What once looked like a healthy and steady pipeline of IPOs across Europe and the US has evaporated in a flash.
The reasons behind this demise are all too well known: the never-ending Brexit saga (whose likely outcome remains clear as mud, although the possibility of a “hard”, no deal leave of the EU by the UK is now closer than ever before); a bitter trade war between China and the US; rising interest rates; and now (yet again!) a government shutdown in America over the issue of a wall to be erected on the country’s Mexican border.
Markets hate uncertainty and, if anything, these sorry developments keep bringing dark clouds over an increasingly volatile trading environment. The VIX, the so-called “fear index”, has recovered from its peak around Christmas, but its seesaw pattern is a clear indication that unwelcome news keep jerking global equity markets. The VIX also remains at significantly higher levels than two years ago.
As markets have faltered, so have IPOs, including a number of high-profile new listings. Perhaps the best illustration of this was the flotation of Aston Martin last October in London. The venerable carmaker saw its share price drop by as much as 8% upon start of trading. The company’s shares are now languishing 31.5% below water. Shaken and stirred indeed.
This sorry performance was not helped by a slashed offer price (even though valuation still remained demanding at that level), as well as the fact that the deal was 100% secondary, perhaps giving the impression that legacy shareholders were heading for the door (in fairness, major owners retained significant stakes), and without bolstering the company’s finances for future development.
Over the last year, IPOs in Hong Kong have similarly had disappointing results, with many newly listed companies now posting accumulative price changes of between 20% and 65% below their offer prices. This includes some of the largest IPOs that came to market in the city in 2018, including Xiaomi (down 52%) and Meituan Dianping (down almost 34%).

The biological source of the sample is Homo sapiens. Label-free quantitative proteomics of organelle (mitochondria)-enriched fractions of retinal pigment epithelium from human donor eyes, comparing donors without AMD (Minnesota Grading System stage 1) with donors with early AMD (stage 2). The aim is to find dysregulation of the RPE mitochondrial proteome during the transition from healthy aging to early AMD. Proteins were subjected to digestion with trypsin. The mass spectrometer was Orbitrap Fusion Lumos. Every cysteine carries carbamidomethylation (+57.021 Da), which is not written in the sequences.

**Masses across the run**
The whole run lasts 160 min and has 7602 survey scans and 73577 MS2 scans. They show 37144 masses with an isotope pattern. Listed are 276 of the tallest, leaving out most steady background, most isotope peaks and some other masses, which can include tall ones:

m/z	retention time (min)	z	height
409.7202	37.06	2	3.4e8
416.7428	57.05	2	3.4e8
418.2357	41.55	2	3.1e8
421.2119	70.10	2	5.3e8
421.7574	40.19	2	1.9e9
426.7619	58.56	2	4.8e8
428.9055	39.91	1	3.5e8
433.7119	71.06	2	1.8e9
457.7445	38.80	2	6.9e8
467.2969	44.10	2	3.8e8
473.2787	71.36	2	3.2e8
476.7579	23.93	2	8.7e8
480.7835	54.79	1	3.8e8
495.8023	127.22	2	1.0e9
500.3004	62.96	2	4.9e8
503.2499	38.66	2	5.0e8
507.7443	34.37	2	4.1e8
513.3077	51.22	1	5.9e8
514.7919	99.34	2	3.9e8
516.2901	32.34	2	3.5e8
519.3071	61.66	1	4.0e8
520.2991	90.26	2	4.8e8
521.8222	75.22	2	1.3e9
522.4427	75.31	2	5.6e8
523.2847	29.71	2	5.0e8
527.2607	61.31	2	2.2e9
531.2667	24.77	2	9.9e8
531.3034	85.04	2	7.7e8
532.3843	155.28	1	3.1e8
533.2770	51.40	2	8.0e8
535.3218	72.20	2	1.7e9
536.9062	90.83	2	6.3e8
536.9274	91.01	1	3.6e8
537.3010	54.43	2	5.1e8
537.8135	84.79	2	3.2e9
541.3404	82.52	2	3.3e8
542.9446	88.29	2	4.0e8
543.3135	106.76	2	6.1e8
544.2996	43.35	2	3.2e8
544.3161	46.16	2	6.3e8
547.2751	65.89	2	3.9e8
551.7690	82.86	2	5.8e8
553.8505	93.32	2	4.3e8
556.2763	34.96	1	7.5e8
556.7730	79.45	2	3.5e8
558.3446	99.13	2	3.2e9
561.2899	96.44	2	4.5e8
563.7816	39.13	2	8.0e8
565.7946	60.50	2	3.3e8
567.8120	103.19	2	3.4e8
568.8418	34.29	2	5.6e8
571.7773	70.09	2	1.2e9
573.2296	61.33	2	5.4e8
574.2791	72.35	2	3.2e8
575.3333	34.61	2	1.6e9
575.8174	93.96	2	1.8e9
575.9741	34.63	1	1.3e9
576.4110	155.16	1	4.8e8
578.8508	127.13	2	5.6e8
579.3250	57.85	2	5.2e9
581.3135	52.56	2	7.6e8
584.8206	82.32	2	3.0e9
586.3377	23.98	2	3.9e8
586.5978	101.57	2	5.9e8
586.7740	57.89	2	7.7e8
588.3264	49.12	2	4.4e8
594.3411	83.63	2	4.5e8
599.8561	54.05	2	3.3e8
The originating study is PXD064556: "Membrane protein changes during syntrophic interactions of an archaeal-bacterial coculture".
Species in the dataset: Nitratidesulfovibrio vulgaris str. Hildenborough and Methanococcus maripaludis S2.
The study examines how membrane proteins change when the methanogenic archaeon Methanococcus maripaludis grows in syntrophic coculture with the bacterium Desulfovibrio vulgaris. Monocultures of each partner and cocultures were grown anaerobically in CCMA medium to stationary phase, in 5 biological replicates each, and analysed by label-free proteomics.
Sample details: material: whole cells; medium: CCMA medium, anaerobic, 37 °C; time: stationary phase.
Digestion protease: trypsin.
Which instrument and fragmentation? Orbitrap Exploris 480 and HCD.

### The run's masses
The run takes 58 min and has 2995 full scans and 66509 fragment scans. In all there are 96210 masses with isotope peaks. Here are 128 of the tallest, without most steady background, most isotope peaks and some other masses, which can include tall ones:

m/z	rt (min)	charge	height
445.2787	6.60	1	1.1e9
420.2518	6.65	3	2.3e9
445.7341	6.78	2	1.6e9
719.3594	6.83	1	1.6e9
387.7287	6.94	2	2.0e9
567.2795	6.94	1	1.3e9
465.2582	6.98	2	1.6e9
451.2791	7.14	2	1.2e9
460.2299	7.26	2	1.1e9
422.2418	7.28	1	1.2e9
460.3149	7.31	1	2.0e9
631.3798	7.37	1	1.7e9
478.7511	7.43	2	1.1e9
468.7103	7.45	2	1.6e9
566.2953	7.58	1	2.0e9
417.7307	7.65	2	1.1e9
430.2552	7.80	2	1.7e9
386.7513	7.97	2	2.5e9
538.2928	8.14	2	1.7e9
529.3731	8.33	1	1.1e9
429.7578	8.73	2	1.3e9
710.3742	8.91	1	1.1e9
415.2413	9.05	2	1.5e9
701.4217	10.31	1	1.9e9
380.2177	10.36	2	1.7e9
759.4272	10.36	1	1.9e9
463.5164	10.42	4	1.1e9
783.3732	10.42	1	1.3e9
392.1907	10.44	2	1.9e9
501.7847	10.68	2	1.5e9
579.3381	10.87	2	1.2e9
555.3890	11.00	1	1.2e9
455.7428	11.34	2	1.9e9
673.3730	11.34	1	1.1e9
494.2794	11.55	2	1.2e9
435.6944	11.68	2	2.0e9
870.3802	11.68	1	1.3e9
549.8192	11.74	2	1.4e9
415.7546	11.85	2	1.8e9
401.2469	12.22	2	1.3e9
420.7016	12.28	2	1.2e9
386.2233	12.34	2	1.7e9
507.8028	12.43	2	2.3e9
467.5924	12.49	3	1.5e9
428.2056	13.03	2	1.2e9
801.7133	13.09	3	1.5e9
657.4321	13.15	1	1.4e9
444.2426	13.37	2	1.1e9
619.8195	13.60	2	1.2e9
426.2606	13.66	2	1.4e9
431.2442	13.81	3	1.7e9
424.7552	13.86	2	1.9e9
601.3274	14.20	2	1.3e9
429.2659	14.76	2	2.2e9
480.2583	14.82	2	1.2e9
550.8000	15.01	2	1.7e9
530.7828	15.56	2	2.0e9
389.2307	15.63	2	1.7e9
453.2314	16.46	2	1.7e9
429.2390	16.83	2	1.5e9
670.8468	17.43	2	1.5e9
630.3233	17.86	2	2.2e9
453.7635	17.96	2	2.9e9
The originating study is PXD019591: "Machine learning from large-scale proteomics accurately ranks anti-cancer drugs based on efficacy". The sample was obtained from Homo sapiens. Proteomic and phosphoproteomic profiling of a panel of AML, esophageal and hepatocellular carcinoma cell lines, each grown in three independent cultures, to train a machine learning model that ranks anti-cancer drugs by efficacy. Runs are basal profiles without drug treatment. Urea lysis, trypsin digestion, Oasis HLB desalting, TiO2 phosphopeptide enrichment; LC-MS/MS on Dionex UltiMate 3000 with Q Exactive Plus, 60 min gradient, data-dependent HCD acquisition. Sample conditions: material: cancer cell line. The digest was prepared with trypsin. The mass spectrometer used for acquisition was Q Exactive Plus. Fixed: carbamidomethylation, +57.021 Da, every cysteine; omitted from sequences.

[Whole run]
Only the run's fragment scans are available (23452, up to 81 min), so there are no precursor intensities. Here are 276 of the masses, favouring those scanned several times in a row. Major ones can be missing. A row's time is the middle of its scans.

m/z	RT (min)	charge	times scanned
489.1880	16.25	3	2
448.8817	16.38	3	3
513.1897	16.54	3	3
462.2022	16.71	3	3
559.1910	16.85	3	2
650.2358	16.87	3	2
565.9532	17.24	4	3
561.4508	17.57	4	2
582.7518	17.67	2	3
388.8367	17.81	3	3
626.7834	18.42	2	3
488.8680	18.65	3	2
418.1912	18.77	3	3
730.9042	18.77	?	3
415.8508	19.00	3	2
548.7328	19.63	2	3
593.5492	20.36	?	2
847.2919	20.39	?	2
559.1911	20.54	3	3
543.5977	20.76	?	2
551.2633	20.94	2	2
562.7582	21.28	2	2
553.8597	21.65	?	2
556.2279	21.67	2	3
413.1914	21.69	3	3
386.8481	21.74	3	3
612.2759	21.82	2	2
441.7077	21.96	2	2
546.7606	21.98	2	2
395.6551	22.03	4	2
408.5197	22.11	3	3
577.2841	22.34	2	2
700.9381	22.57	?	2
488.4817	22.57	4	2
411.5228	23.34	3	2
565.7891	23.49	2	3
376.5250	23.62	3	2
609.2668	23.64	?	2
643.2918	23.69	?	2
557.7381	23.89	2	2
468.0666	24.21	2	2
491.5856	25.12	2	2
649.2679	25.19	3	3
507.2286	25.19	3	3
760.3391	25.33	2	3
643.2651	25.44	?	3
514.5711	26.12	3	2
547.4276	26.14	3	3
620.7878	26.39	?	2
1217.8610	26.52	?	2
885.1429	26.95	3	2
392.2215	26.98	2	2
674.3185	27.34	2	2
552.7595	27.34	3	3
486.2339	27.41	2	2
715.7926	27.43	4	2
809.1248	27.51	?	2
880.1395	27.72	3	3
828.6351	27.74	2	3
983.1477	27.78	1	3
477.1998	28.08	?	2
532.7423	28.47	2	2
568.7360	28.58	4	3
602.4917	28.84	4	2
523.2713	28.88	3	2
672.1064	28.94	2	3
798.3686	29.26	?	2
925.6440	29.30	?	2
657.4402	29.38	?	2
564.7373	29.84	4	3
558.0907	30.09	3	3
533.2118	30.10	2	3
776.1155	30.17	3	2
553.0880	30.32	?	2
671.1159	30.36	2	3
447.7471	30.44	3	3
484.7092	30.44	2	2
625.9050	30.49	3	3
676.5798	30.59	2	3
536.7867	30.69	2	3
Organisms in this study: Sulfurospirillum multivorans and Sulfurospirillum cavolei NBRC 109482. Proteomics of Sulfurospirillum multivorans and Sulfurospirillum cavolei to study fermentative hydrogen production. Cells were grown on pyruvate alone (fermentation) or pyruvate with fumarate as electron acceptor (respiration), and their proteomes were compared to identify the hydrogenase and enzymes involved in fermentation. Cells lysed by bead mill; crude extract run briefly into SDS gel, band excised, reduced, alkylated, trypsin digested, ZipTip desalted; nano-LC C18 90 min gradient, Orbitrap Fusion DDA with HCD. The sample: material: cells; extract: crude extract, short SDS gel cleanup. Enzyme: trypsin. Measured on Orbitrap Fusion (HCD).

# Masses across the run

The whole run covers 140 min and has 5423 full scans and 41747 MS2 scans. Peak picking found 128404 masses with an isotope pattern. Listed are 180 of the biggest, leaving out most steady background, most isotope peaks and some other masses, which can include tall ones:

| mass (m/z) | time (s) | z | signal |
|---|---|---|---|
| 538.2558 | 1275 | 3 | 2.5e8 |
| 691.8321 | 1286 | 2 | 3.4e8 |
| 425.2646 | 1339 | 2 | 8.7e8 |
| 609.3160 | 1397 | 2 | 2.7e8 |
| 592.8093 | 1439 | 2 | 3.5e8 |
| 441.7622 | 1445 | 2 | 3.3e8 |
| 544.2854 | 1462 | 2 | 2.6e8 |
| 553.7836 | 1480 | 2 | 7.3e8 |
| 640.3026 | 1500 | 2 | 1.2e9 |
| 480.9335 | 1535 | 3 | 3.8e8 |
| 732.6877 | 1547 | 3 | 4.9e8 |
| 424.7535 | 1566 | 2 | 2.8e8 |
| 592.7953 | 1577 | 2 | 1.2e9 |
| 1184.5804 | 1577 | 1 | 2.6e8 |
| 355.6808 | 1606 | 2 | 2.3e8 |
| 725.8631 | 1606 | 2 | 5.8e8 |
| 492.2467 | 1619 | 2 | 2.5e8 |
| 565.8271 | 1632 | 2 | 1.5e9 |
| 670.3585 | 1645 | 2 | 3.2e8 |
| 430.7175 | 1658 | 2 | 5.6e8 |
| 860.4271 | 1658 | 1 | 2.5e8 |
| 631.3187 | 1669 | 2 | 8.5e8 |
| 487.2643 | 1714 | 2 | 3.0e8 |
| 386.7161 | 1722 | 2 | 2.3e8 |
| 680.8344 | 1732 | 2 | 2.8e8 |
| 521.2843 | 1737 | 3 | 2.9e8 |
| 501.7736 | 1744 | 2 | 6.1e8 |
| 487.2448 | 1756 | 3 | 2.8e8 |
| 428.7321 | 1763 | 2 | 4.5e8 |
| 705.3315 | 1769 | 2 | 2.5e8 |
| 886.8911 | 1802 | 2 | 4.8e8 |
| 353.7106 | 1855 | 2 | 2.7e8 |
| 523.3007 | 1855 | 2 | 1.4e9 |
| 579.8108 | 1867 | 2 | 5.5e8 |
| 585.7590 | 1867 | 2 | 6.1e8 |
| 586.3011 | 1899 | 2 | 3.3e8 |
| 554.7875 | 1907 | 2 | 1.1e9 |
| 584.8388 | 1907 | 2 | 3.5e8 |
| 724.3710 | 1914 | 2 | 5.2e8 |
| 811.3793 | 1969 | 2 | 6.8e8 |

What set Hong Kong apart, however, was the sheer volume of deals that didn’t stop coming, even though the outcome of recent transactions should perhaps have kept investors at bay.
Some $35.6bn was raised through IPOs in Hong Kong last year, the highest level since 2010, with no fewer than 197 newly listed companies coming to market. This excludes 10 companies that moved their listings from GEM to the Main Board. That’s more than one new listing every other day. It was also almost 25% more than the volume of IPOs on the New York Stock Exchange and almost four times that on the London Stock Exchange over the same period.
And the pipeline of new listings remains particularly heavy in Hong Kong, with at least 180 deals now having already gone through the filing stage with the local bourse (obviously not all will make it all the way to pricing and listing).
Unlike Aston Martin, many of these companies are planning to raise new money, to build war chests, fund their growth plans, or simply save for a rainy day.
Also, unlike in the US, many of these IPOs will be primarily sold to Asian and, increasingly nowadays, Chinese investors, who, in theory, may perhaps have more confidence in, or at least a better understanding, of their businesses.
With Greater China’s real estate markets in free-fall and interest rates still at historically low levels, it could also be the case that, statistically, IPOs still offer local investors the best possible bet (or gamble, this is China after all) to put their money at work — with the added advantage that Hong Kong is an open market with a freely convertible currency that’s also linked to what is currently a strong US dollar. Look no further.
Philippe Espinasse was a capital markets banker for almost 20 years and is now an independent consultant in Hong Kong. He is the author of “IPO: A Global Guide”, “IPO Banks: Pitch, Selection and Mandate”, and of the Hong Kong thrillers “Hard Underwriting” and “The Traveler”. His new book, “Cornerstone Investors: A practice Guide for Asian IPOs” was published in 2018.
This column was first published by GlobalCapital.